Some have observed that it takes someone getting killed to put up a stop light at a dangerous intersection. Will it take more than that to get some traffic calming in Noyac?
In one week’s time, at a tiny yet increasingly treacherous stretch of Noyac Road, we have seen one man killed and another woman nearly killed. It is apparently only a miracle that saved a young woman on her first day of work from escaping being crushed by a pickup truck that came hurtling through the side wall of The Whalebone General Store last Friday. Exactly one week before, on a slick road, a driver failed to negotiate the bend in the road and slammed into a tree just feet away from The Whalebone. The driver was killed and his two passengers were injured.
Alcohol has apparently been involved with the most recent accident, and speed may be a contributing factor in both, which underscores the need for creating a safer environment for both the drivers and the pedestrians who frequent the increasingly busy hamlet.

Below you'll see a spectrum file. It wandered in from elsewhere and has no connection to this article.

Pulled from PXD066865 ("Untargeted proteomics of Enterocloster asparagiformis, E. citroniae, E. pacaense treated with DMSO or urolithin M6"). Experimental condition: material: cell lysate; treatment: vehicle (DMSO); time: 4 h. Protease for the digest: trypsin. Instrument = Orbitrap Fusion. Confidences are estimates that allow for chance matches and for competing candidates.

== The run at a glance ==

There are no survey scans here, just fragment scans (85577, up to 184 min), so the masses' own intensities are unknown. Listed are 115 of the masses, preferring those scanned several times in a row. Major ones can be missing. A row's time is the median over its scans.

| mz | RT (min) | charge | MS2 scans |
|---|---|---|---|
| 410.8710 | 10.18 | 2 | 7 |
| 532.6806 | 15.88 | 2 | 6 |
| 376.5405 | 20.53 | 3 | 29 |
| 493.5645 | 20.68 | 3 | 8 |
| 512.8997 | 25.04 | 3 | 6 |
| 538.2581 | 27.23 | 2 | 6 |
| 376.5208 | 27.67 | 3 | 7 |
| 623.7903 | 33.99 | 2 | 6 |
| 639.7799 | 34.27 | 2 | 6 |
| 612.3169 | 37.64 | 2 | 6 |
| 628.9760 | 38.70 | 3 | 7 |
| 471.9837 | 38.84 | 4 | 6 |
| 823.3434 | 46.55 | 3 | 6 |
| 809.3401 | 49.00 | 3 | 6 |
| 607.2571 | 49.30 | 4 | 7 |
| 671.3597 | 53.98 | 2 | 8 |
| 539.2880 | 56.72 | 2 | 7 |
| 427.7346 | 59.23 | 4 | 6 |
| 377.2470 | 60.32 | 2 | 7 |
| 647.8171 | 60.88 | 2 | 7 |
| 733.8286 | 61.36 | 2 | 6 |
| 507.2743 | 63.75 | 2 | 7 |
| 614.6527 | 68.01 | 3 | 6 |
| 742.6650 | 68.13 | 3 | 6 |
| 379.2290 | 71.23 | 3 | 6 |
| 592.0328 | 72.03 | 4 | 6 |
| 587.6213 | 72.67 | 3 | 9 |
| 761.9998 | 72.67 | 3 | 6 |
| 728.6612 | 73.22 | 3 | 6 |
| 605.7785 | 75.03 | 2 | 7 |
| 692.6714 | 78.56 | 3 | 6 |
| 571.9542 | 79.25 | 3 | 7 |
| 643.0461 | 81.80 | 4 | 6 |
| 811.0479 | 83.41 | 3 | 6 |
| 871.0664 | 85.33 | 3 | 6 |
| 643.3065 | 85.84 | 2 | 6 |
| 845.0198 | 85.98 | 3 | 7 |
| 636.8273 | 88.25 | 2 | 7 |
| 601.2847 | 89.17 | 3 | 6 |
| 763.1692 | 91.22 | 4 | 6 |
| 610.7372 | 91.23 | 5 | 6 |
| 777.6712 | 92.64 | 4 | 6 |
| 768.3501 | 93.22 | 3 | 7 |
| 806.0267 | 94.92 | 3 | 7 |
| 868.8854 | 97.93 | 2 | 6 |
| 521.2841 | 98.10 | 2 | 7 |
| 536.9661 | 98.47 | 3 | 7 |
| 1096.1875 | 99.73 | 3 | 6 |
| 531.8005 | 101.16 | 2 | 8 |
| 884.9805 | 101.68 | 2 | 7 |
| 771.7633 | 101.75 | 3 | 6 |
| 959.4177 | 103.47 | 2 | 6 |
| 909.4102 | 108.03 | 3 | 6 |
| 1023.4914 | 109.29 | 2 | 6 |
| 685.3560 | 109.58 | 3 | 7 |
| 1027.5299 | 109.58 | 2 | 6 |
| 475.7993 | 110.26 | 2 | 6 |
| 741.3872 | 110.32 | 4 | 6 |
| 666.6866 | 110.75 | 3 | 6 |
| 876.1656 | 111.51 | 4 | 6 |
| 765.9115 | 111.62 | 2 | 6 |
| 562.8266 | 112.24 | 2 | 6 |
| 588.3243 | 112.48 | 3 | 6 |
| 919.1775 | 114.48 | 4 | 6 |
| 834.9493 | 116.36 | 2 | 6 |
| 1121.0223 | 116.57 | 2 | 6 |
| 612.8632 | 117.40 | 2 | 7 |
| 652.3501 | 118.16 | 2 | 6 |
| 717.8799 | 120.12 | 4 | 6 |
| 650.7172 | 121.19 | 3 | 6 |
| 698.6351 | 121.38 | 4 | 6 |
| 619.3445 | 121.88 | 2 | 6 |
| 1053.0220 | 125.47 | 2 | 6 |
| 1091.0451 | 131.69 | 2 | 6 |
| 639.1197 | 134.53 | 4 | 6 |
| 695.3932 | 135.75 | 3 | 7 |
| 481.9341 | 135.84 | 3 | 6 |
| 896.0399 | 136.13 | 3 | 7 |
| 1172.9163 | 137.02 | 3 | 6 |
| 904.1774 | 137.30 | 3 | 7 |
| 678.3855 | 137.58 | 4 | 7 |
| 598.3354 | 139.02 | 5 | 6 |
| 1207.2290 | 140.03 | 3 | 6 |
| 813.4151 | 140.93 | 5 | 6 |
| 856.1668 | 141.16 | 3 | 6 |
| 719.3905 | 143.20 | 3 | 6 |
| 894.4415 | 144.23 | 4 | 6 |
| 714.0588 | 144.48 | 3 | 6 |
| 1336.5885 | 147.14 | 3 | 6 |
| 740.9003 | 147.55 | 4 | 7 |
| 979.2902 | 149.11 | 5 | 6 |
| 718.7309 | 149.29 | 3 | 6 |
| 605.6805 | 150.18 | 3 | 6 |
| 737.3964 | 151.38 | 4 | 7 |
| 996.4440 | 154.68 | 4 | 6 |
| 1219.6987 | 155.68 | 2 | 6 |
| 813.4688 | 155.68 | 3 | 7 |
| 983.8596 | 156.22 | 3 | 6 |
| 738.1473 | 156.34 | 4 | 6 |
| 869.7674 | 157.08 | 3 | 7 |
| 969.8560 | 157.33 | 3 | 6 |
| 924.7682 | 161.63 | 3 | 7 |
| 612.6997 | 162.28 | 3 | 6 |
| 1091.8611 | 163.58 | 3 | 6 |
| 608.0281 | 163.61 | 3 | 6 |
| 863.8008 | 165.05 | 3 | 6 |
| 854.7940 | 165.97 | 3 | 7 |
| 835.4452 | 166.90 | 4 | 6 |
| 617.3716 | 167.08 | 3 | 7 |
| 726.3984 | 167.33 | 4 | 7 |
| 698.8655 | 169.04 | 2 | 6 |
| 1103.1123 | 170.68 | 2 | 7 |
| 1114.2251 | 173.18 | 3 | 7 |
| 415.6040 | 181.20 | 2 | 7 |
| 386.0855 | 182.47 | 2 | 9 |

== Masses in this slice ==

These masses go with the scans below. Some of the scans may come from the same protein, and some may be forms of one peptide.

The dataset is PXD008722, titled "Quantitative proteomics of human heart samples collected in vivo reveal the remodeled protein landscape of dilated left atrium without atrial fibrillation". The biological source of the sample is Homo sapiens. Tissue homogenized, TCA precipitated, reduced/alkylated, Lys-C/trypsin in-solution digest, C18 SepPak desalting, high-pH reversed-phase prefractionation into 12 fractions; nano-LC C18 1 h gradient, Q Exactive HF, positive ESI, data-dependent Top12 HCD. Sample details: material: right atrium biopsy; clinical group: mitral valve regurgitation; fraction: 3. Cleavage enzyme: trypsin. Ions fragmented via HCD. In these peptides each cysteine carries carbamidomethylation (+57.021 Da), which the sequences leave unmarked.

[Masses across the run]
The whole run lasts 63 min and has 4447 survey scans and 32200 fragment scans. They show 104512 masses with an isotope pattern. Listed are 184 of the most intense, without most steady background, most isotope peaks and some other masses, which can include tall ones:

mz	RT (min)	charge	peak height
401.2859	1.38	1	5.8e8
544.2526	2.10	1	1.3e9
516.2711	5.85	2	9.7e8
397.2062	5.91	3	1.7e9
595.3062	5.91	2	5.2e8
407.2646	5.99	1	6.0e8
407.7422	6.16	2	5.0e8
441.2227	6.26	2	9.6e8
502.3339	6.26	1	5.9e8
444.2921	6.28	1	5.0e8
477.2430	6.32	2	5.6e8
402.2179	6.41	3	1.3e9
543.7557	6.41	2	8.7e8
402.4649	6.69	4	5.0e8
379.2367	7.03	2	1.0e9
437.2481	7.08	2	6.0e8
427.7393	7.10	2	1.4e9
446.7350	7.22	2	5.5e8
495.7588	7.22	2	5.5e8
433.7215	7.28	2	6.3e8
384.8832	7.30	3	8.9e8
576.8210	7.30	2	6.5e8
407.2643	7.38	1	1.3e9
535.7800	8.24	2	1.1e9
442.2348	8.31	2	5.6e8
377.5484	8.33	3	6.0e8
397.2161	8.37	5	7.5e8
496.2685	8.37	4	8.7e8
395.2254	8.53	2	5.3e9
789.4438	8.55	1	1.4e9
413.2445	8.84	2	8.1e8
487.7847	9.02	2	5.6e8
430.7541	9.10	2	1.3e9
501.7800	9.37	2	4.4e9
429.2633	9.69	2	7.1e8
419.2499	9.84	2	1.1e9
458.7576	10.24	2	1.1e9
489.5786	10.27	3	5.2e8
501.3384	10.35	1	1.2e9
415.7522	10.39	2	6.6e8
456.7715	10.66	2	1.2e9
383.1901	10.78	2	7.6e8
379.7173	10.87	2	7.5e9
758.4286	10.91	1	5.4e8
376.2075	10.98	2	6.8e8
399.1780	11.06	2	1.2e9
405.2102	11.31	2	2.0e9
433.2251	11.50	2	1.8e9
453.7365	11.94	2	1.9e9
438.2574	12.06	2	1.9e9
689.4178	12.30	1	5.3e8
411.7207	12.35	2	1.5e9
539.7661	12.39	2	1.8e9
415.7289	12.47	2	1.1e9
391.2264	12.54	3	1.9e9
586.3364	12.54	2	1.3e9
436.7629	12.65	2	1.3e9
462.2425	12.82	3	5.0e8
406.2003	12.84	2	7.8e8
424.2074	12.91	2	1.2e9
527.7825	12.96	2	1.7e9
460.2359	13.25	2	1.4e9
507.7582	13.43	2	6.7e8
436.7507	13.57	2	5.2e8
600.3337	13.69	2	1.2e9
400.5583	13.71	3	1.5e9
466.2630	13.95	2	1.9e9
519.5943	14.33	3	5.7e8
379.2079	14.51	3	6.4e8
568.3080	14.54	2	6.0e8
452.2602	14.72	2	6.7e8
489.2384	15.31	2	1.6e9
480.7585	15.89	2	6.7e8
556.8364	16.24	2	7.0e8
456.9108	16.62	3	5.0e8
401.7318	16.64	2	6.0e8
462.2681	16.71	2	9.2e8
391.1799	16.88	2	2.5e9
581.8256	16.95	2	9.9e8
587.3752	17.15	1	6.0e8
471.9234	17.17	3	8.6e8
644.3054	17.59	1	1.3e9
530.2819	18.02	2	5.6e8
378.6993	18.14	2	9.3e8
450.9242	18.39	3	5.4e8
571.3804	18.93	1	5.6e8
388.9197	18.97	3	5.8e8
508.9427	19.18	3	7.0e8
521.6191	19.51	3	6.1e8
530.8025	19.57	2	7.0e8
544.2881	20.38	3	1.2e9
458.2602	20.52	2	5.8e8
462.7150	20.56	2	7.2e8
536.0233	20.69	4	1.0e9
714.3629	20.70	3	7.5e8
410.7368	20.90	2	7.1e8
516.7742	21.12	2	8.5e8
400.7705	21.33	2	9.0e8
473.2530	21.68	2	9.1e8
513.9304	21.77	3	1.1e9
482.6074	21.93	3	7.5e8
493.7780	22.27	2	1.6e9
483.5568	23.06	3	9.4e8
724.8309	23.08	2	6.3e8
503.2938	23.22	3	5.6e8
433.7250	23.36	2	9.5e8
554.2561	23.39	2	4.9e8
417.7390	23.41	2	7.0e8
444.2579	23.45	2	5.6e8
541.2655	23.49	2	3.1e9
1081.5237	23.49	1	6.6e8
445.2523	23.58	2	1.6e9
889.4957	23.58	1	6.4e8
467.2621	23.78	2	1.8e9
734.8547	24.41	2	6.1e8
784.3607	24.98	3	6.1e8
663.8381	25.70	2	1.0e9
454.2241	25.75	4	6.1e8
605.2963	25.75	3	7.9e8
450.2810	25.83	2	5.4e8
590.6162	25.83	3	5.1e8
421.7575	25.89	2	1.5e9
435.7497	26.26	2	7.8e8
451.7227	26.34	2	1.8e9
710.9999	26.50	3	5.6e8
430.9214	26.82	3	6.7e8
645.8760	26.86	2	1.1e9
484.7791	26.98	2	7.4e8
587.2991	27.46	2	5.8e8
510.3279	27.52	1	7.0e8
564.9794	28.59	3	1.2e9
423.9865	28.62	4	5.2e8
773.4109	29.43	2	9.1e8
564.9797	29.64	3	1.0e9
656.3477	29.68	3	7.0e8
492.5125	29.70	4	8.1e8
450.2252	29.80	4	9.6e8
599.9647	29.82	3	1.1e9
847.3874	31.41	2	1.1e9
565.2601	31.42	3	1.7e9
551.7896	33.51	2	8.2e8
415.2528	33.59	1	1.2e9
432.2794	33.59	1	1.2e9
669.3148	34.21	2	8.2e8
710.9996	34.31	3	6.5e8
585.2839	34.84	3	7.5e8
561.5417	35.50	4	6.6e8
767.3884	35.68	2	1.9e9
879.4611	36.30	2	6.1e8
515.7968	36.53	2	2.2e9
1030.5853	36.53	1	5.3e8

The area around The Whalebone and Cromer’s Market is a nexus for pedestrian and vehicular traffic that is going uncontrolled. It has become a very popular shopping area —Â which is great —Â but coupled with increasing car and truck traffic and a winding country road, the stretch is begging for a safer plan.
Southampton Town has made a couple of proposals to calm this section of the road, by installing a median and actually moving the road further to the south by about 16-feet in order to make it easier for vehicles to get in and out of the parking lot.
But frankly, more needs to be done, and by the events this past week, they need to be done soon. We suggest the town take a good look at traffic from Trout Pond to the Waterside Condominiums in an effort to find ways to slow traffic before it gets into the business district. We wouldn’t mind if traffic crawled through the area —Â think bulb-outs, neck-downs and medians that, by design, force cars to slow down.
It would give pedestrians a better chance at crossing the road safely, and —Â at the rate things are going —Â probably save a couple of lives.Â